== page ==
- Ah, there’s excitement in the air as Dallas plays its first (of hopefully very few) national TV game. That said, this is definitely the Clip Show. Outside of scouting DSJ and the pleasure of watching a Dirk jumper, there isn’t much Dallas is doing right now to warrant an audience this big.
- After a few games of sleuthing in the background, DSJ comes out like a heat seeking missile to let the world know he’s arrived. Very early he beats his man on a screen and tries to scale Mt. DeAndre Jordan and gets a call. One of the most intimidating rim protectors in the league, it was cool to see DSJ have some success while ripping off that bandaid.
- DSJ gets a wide open lane and throws down an absolutely narsty dunk. For the moment, the decision to move Dirk back to center seems to be paying dividends; Jordan isn’t a terrible defensive assignment, and on offense Jordan is forced to play near the perimeter, which shakes up the foundation of the Clippers’ defense.
- Mark Jones mentions DSJ’s alley oop to open the season, which, sadly, was probably the last Maverick moment of note for most people.
- Barnes again finds himself guarding a player much bigger and better than him as he draws the Griffin assignment. I think it took Blake a bit to realize that he was only doing Dallas a favor by settling for a perimeter game (granted he was hitting shots, it really didn’t matter), but by the end of the quarter he was barreling over Barnes and getting easy layups. Gasol seemed hesitant to just post Barnes up at first also; I think it just takes a few possessions for them to realize that it isn’t a mistake.
- I’m thankful that DSJ didn’t have to go through the Beverly Baptism. Guess that was just for Lonzo.
- Interesting that Klebur makes a first quarter appearance ahead of Powell. I thought it may be due to injury, but Powell sees the floor after the break. At the rate Klebur is taking over, he’s definitely going to be at least third-team All NBA by the end of the season.
- Dallas goes to their don’t-move-Dirk zone defense, which gets immediately abused. Ball screens are freeing up drives, and when Dirk is forced to help his man is both wide open and DeAndre Jordan, who isn’t going to be stopped from dunking by a forty year old.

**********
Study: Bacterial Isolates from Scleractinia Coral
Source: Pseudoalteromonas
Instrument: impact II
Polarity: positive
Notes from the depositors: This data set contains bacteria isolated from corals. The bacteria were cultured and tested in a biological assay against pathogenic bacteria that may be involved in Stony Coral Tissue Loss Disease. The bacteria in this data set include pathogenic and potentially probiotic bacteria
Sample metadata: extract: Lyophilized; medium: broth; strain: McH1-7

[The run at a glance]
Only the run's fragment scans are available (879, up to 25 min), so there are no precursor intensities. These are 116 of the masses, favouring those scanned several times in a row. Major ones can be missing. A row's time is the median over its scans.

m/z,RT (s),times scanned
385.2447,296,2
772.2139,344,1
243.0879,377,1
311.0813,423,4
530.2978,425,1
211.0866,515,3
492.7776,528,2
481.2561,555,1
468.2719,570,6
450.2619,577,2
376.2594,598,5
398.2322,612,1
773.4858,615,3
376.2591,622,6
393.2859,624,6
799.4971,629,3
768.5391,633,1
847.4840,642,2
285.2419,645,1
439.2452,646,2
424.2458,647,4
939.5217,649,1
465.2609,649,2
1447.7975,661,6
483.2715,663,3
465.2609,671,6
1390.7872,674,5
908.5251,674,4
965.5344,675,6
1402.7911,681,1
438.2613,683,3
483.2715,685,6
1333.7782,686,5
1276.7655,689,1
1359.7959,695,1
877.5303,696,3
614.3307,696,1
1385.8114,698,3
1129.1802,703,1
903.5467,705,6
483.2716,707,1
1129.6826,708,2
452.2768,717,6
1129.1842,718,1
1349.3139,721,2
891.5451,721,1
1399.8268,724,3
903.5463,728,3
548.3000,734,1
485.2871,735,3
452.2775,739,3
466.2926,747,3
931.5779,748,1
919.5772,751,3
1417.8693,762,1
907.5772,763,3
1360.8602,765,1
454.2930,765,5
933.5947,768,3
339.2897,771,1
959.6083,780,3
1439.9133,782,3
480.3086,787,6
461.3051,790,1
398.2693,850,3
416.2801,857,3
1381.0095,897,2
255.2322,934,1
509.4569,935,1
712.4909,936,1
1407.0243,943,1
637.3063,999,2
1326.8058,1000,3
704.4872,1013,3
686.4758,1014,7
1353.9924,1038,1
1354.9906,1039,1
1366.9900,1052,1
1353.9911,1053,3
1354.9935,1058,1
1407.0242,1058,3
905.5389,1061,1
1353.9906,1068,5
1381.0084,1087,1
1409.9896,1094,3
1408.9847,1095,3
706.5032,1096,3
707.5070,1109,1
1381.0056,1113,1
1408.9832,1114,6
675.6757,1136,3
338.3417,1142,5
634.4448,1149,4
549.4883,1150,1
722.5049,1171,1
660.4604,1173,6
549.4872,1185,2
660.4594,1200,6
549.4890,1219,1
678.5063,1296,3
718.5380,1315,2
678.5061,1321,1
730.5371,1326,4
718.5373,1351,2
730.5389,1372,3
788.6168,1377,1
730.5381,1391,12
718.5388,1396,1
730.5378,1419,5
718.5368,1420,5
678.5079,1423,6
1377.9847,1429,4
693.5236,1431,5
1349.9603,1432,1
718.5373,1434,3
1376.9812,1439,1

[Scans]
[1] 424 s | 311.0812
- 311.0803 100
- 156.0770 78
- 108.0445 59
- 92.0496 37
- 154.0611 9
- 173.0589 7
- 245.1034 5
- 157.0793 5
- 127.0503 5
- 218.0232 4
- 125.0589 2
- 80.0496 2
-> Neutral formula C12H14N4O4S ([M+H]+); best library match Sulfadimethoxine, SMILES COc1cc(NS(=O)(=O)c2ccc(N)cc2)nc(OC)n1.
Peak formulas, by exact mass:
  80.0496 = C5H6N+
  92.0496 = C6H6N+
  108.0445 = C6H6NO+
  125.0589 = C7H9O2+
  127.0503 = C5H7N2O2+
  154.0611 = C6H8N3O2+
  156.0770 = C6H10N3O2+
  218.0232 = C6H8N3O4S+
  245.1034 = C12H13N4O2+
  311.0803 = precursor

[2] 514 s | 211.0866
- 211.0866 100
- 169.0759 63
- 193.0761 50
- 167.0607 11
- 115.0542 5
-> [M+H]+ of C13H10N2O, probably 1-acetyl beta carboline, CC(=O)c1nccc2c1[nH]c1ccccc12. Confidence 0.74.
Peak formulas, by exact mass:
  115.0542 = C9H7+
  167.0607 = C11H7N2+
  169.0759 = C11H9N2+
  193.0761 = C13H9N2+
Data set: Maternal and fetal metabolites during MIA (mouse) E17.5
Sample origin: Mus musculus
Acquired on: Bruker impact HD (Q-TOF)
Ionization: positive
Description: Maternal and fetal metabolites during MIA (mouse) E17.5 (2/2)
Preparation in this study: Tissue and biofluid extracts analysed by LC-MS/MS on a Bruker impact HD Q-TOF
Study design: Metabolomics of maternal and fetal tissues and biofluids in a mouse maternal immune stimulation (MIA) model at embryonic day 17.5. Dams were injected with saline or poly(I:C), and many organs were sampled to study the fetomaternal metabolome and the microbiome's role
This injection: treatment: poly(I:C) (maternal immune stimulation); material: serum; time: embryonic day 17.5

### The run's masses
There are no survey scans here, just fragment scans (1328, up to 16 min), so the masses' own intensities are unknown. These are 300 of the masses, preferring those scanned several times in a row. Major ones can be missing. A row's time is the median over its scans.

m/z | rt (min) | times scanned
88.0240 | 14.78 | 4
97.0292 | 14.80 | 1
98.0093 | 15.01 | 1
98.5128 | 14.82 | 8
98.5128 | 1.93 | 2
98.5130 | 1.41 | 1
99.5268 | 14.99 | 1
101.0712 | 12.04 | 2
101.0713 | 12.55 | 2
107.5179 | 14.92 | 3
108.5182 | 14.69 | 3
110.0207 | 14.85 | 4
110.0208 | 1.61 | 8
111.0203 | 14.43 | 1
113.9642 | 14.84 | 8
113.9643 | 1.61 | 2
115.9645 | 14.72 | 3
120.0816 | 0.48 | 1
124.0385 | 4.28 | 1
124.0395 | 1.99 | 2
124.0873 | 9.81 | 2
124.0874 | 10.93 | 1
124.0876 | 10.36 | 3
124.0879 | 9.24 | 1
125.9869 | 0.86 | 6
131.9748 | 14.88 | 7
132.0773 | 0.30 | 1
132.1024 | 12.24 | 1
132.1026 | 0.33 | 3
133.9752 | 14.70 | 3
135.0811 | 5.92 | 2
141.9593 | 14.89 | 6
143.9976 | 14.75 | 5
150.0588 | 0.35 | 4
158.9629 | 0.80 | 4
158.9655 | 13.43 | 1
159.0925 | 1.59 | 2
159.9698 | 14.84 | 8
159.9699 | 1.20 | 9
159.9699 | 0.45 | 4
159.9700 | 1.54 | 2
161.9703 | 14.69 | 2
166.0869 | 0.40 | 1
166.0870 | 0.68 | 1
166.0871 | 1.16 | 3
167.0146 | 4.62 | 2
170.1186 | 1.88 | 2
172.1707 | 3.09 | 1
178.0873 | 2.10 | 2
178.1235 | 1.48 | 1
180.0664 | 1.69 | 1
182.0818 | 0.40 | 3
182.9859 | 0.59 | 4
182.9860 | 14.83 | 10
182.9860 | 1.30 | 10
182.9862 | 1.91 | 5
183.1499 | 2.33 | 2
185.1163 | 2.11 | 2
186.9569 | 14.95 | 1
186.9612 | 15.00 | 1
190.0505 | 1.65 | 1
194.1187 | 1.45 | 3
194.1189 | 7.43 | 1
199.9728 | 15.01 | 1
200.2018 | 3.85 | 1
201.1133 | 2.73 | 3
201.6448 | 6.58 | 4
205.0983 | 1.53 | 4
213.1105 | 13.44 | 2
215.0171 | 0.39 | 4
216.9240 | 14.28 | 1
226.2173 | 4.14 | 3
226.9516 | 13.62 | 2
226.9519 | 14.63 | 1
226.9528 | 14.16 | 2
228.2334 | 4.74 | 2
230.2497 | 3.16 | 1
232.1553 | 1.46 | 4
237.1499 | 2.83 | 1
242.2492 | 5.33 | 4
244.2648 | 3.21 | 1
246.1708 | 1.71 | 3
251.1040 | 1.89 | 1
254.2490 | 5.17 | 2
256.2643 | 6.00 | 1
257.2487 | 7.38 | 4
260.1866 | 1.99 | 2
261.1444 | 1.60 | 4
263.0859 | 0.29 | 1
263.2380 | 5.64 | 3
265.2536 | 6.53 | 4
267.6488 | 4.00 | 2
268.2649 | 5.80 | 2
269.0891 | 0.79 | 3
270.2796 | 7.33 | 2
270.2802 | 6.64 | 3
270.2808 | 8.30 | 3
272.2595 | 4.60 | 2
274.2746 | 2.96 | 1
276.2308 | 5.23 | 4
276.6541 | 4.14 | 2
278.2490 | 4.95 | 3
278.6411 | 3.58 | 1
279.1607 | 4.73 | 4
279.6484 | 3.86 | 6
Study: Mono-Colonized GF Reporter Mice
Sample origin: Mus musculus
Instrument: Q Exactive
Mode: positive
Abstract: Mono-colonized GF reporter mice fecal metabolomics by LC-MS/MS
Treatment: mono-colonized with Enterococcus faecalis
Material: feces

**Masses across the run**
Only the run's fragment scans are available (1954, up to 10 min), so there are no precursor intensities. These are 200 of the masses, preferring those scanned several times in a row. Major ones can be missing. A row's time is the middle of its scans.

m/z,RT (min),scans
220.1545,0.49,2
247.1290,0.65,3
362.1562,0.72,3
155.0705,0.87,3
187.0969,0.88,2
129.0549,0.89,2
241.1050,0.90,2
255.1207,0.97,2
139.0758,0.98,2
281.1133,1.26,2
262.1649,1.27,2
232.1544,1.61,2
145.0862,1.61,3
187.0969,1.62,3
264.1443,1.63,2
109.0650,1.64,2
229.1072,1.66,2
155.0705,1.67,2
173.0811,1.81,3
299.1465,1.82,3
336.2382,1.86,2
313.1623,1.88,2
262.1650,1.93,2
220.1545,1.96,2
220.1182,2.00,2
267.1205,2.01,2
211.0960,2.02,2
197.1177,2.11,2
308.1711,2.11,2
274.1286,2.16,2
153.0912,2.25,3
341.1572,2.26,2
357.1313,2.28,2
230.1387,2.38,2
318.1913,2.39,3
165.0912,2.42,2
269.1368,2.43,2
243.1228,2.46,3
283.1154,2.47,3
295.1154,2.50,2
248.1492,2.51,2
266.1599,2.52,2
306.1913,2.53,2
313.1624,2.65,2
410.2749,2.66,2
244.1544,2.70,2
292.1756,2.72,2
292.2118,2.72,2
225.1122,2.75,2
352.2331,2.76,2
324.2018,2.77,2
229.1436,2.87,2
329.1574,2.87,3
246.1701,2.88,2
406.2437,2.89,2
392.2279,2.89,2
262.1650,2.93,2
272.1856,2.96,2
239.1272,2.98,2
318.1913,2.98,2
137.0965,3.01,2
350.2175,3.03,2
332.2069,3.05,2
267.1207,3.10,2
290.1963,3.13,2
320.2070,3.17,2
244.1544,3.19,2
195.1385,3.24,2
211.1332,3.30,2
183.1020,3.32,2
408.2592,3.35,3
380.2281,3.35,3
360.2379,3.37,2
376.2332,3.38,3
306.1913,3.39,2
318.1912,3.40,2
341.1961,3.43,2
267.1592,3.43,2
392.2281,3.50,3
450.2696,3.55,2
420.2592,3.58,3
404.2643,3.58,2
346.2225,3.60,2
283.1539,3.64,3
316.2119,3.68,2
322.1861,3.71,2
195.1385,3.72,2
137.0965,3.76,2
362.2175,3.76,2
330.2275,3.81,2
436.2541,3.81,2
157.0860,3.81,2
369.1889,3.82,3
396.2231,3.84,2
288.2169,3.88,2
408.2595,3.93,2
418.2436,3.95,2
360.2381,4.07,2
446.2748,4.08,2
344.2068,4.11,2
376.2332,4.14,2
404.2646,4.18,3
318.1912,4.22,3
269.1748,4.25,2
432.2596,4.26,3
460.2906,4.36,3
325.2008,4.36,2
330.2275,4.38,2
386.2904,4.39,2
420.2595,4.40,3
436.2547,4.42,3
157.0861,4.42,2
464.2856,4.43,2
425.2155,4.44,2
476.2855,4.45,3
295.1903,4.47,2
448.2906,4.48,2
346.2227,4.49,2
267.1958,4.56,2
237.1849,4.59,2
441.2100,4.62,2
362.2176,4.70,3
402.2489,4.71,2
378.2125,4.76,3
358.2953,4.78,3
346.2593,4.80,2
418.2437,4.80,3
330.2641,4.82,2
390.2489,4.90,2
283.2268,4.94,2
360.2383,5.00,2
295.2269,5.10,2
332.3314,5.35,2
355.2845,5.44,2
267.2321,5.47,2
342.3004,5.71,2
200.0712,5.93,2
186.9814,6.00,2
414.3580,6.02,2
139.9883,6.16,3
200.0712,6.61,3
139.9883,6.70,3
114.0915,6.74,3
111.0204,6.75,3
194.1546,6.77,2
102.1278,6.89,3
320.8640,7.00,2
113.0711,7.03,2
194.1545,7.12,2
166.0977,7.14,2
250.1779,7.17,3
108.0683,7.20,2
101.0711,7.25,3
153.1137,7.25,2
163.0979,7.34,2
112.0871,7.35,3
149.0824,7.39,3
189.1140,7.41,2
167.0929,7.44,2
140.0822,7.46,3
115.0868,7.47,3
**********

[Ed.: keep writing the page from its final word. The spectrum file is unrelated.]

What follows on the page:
- I don’t know if it is due to some low-key roster moves, or Chris Paul’s departure finally took the foot off the brake, but the Clippers are now athletic, fast, and love to run. Lou Williams’ aggression was particularly palpable; seems like he got a taste of Houston’s “don’t think just attack” style and brought it back with him. Dallas had a bad game offensively, and all those misses and turnovers were just turning into break after break and the Mavs couldn’t keep up. I was genuinely getting annoyed at how little half-court offense I was getting to see from LA, just as somebody interested to see what sets they’re running.
- DSJ has the whole “getting to the rim” thing down, he just needs to work on what to do when he gets there. He’s avoiding contact, and while he’s still getting decent shots off, I feel like he’ll be at his best when he actually absorbs and uses it. That should come with more reps and strength, though it would be nice if he had a high level interior defender to go at in practice.
- It’s hard to stay invested when Austin Rivers is taking your team apart.
- DSJ is always a point of focus on our local broadcasts, but it was interesting to hear that he’s really the only point of focus for the Jackson Two calling the game. I get it, but it is still jarring to have it made so clear that there isn’t much to get excited about outside of your rookie who hasn’t even played enough minutes to make it through the Lord of the Rings trilogy.
- Dirk went from hiding on Jordan to getting exposed by him. It seems like every possession boiled down to the Clips finding a good pass to Jordan who just hits a point blank shot.
- Most of those good passes are being initiated by Rivers, who is officially having an Austin Rivers game on Dallas. He may be in the league thanks to papa GM, but he’s a big dude and knows how to play NBA basketball. Watching your team allow an Austin Rivers game is infuriating, I’m not sure if there’s a player that would inspire more self-loathing just by going off (Tony Allen? Tristan Thompson? Drummond? Kyle Anderson? Maybe Roberson, though I’m not sure there’s ever been an Andre Roberson game).
- It seems like a common theme of DSJ’s poorer play is his penchant for overthinking. When the lane closes he’ll just stop the ball to look for the pass instead of escaping pressure, and there’s been a healthy diet of open threes that he’s passed up because he wasn’t sure he should be shooting. I’d much rather see overthinking than underthinking, and I love the instinct to avoid taking bad shots. He just needs to get used to being prepared for taking whatever the defense is giving at these decision points (which come fast and furious in Carlisle’s offense).
It’s a blowout, Austin Rivers just owned my team, and I have a day job, I’m calling it. I’ll be back to describe the high comedy of watching us try to defend Anthony Davis and Boogie.